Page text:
Seriously, this man can do no wrong in my eyes. I worship at his despotic fashion feet. Or I would if he would let someone as declasse as me anywhere near them.
Why despotic, you ask? To which I say, where have you been? Have you not seen how obsessive Mr Lagerfeld is about controlling his empire? I wouldn't want to be on his bad side.
He even does the photography on his own campaign photo shoots these days. Like these for Fendi with Anja. His style may owe rather a lot to a few other photographers that I can think of and possibly rather a lot of exceedingly talented 'assistants'. But now is not the time to be casting aspersions on my favourite fashion dictator. Let us just gaze lovingly and longingly on these images and hope that one day, one lovely, lovely, luxurious day, someone somewhere will gift me everything in this campaign. Especially the fur collars and the luggage. And the shoes.

Actually, I prefer the campaign to the runway looks, but there were some great ones in the show too. These clothes, like a lot of the new simple but luxurious classic shapes that are coming for autumn, really do need models with a bit more flesh on their bones than Karl usually goes for and it still feels much too early to be thinking about wearing heavy black velvet. But I'm already lusting after these visions of winteriness...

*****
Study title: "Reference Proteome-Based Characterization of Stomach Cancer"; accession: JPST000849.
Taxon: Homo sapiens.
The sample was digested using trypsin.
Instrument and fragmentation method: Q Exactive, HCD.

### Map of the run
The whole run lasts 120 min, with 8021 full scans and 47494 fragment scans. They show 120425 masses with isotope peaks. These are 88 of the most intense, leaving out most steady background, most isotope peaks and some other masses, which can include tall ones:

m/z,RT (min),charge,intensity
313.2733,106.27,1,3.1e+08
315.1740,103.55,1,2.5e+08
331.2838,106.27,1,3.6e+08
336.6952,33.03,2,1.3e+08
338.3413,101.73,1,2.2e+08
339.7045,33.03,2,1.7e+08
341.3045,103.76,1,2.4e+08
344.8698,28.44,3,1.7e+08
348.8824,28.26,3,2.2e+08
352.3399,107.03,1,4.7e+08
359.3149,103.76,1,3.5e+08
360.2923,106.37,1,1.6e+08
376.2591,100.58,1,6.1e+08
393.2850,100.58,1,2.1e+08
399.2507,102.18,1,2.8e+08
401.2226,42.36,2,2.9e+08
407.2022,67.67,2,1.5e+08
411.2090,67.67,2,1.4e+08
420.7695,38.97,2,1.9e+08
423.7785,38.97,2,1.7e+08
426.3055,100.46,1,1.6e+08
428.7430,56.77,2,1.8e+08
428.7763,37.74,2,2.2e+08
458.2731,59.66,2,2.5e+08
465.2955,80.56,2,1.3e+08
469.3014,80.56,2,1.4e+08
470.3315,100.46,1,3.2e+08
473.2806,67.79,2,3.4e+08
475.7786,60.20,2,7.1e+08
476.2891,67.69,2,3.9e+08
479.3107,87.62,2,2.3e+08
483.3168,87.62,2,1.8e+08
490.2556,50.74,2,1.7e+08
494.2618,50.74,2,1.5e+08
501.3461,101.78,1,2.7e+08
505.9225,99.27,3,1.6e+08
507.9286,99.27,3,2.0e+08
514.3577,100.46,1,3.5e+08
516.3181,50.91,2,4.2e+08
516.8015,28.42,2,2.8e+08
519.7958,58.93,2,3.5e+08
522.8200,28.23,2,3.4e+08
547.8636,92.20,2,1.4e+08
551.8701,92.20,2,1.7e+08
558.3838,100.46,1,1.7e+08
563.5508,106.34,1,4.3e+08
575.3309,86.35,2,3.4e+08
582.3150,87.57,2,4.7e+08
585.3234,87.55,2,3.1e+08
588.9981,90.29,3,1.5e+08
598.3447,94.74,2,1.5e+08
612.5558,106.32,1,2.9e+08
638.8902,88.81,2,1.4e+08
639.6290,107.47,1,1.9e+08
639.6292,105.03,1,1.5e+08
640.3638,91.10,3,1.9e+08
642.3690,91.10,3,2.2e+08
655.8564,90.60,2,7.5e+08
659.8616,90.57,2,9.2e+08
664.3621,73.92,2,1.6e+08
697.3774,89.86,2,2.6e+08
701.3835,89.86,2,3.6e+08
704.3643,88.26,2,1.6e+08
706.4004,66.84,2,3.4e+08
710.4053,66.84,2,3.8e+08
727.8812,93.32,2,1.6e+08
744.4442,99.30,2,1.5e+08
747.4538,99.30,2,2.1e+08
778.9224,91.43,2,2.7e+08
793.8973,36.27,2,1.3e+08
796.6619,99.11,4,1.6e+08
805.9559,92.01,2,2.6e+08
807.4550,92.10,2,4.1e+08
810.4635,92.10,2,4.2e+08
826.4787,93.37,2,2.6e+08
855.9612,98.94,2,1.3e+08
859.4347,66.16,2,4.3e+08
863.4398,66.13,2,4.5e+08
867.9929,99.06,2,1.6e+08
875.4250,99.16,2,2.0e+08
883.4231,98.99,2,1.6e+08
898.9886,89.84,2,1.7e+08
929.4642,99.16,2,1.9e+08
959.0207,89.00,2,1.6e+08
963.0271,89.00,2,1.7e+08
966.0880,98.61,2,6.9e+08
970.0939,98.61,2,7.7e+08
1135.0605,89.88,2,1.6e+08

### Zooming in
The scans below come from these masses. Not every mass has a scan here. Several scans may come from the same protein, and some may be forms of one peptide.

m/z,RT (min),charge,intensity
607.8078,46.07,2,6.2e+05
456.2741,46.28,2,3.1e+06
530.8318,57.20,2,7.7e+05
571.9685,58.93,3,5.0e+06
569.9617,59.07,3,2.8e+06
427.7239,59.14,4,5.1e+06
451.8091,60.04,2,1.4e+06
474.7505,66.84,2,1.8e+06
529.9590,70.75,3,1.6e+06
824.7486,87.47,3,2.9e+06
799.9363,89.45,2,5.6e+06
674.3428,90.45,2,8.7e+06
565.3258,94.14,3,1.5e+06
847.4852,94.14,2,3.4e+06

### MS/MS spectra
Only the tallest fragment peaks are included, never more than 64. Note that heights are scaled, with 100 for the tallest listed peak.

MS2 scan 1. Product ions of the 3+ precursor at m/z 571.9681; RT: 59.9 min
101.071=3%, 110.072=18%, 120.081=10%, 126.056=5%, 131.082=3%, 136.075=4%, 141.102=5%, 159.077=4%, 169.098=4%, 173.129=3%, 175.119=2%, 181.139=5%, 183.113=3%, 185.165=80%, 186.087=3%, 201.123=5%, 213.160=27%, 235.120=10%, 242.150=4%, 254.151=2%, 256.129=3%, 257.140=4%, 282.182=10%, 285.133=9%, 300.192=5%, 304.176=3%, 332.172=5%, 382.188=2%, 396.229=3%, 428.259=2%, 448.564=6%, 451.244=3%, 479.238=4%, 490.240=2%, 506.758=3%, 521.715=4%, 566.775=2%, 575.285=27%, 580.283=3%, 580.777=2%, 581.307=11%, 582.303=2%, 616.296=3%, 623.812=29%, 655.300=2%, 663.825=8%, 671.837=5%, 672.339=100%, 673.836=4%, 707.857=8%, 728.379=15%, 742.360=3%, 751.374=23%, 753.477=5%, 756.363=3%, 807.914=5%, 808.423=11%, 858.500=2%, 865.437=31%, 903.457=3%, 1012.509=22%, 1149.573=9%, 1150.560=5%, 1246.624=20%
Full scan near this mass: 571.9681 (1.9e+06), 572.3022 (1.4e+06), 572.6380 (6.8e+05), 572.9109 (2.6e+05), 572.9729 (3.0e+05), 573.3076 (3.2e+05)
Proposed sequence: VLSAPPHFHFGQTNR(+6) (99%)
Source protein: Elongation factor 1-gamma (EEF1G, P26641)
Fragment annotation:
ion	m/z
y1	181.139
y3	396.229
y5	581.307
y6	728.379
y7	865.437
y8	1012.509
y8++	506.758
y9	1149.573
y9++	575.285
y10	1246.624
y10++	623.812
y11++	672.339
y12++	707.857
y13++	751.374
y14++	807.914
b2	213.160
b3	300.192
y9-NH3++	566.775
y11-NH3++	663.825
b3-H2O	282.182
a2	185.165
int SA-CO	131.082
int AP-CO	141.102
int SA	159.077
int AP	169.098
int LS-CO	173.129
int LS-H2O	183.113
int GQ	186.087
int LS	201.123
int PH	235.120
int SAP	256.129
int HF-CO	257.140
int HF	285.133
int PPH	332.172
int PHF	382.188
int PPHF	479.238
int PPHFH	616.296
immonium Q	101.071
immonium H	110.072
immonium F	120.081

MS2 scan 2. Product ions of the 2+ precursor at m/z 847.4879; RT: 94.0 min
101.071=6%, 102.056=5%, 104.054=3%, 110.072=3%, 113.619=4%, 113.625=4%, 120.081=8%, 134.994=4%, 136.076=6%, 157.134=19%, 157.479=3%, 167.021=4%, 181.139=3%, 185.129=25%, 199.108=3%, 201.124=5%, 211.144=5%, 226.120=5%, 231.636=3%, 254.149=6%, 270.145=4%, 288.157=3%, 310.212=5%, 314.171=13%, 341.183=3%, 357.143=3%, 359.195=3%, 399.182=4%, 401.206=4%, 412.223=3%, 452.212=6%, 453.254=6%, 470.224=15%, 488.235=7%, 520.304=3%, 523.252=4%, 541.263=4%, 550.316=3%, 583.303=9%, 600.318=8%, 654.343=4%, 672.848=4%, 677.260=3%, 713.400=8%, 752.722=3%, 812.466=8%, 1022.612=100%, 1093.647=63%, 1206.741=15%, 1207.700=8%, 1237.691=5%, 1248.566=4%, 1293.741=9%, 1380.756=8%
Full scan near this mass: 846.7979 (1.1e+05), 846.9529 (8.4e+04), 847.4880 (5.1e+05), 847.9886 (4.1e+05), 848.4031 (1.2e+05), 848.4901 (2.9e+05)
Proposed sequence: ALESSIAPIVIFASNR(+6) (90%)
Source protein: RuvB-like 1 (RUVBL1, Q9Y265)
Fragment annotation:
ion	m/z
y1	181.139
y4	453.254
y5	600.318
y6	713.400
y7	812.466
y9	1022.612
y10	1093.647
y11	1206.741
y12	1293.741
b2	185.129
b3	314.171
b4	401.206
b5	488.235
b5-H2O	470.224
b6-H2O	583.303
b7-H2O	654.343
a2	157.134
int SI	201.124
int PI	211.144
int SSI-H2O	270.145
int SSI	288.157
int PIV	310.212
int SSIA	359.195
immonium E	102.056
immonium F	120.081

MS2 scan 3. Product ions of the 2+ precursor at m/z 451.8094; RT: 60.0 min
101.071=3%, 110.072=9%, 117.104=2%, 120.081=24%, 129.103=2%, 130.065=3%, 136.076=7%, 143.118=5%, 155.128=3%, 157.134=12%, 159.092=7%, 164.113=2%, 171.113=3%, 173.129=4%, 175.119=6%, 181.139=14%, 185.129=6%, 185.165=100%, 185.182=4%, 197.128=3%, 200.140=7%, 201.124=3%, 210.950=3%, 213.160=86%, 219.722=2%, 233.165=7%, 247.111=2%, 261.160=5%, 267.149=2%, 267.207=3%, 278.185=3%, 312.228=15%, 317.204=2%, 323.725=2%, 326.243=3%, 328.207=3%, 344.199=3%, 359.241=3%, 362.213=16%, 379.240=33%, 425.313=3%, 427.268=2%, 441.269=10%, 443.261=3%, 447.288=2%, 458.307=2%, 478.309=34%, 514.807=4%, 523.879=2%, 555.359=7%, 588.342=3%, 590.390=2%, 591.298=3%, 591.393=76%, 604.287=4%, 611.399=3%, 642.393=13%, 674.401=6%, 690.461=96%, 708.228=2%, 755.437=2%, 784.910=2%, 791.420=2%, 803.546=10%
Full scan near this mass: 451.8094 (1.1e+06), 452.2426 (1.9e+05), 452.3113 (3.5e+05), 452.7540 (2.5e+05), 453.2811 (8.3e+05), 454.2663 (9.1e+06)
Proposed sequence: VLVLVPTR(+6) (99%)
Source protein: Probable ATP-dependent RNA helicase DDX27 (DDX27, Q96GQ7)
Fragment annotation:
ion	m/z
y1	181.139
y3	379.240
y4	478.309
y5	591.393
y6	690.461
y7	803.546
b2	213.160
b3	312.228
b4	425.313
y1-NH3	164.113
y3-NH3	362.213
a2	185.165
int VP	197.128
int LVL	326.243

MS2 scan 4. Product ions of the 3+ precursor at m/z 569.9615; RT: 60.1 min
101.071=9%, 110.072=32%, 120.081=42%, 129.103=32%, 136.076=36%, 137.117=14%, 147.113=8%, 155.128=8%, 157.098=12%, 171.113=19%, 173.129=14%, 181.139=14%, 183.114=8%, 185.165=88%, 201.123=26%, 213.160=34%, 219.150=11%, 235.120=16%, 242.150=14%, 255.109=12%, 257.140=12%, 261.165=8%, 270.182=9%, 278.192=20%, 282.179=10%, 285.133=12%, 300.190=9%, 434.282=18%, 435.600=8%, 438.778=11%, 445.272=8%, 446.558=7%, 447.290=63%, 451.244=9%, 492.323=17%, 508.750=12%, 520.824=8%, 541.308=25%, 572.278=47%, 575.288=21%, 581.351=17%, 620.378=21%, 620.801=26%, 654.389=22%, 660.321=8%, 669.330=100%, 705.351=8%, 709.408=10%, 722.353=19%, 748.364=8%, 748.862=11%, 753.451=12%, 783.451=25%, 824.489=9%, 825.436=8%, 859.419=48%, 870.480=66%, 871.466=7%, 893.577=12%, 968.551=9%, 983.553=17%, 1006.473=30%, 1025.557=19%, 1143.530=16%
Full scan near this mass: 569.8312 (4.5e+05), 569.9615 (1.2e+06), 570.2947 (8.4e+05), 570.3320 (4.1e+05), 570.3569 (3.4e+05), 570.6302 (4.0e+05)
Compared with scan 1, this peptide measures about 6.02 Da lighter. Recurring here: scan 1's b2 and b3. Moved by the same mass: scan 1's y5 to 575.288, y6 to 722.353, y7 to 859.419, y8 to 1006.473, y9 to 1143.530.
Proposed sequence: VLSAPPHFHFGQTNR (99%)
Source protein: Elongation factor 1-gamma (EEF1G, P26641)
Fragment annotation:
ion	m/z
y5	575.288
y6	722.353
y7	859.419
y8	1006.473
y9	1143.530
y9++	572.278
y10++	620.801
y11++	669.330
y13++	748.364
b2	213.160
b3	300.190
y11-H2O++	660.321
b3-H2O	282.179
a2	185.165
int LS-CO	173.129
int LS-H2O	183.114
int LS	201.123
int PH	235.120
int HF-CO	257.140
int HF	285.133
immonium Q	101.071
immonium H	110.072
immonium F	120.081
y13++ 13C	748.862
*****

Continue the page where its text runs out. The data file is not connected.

I think it's the unusual undertone of Tzarist Russian oppulence, crossed with classic English country house parties that is really doing it for me. Nancy Mitford meets Princess Anastasia. Or wearing an inappropriate fur coat and wellies to walk the dogs and drinking and smoking too much. 

(pics via and Fucking Young)

Monday, 12 July 2010

If you build it they will come...

Opening this week: The new Acne shop on Dover Street.

I am beyond excited. So excited I went to have a look before it opened and spent about ten minutes peering through the window with my camera like some weirdo stalker. I will probably be disappointed, but I really, really hope not. Just this once, please, please, please...
Acne, 13 Dover Street, opens July 15th

Sunday, 11 July 2010

The squirrel stalkers - a story in pictures

An adventure in Queen's Park on a hot sunny day starring other people's children and a crafty squirrel;

Suffice to say the squirrel got away scot free, while the boy in red got a rather nasty graze on his leg after falling off the tree...

Friday, 9 July 2010

A day in Deal

Yesterday we went for our annual office summer outing. Any excuse to not be stuck inside at your desk on a sunny day is always good, but this was particularly nice. We got on the new super-fast train from St.Pancras, changed at Ashfird and then got on the much slower local line through Kent which took us through Dover - half pretty seaside town, half repulsive industrial docks, and along the sea front to Deal.
I wouldn't want to live there, but Deal is just about everything you could ask for from a British seaside town. Picturesque houses, a pier with a fancy cafe, a relatively cheap but well curated vintage shop (the imaginatively named Vintage by the Sea), shops with amusing names and old fashioned signage, a decent restaurant for lunch, a kitsch ice cream parlour by the sea and a pebble beach. The rather glorious weather brought out the local school kids who were splashing about in the water in their school uniforms and rolling down the pebble slope to the sea. And some exceedingly large seagulls. I am not scared of seagulls, but these ones were twice as big as our cat and had a manic glint in their beady eyes. If they were in London they'd probably be carrying knives and hanging around in groups around the corner from a local shop in Plaistow.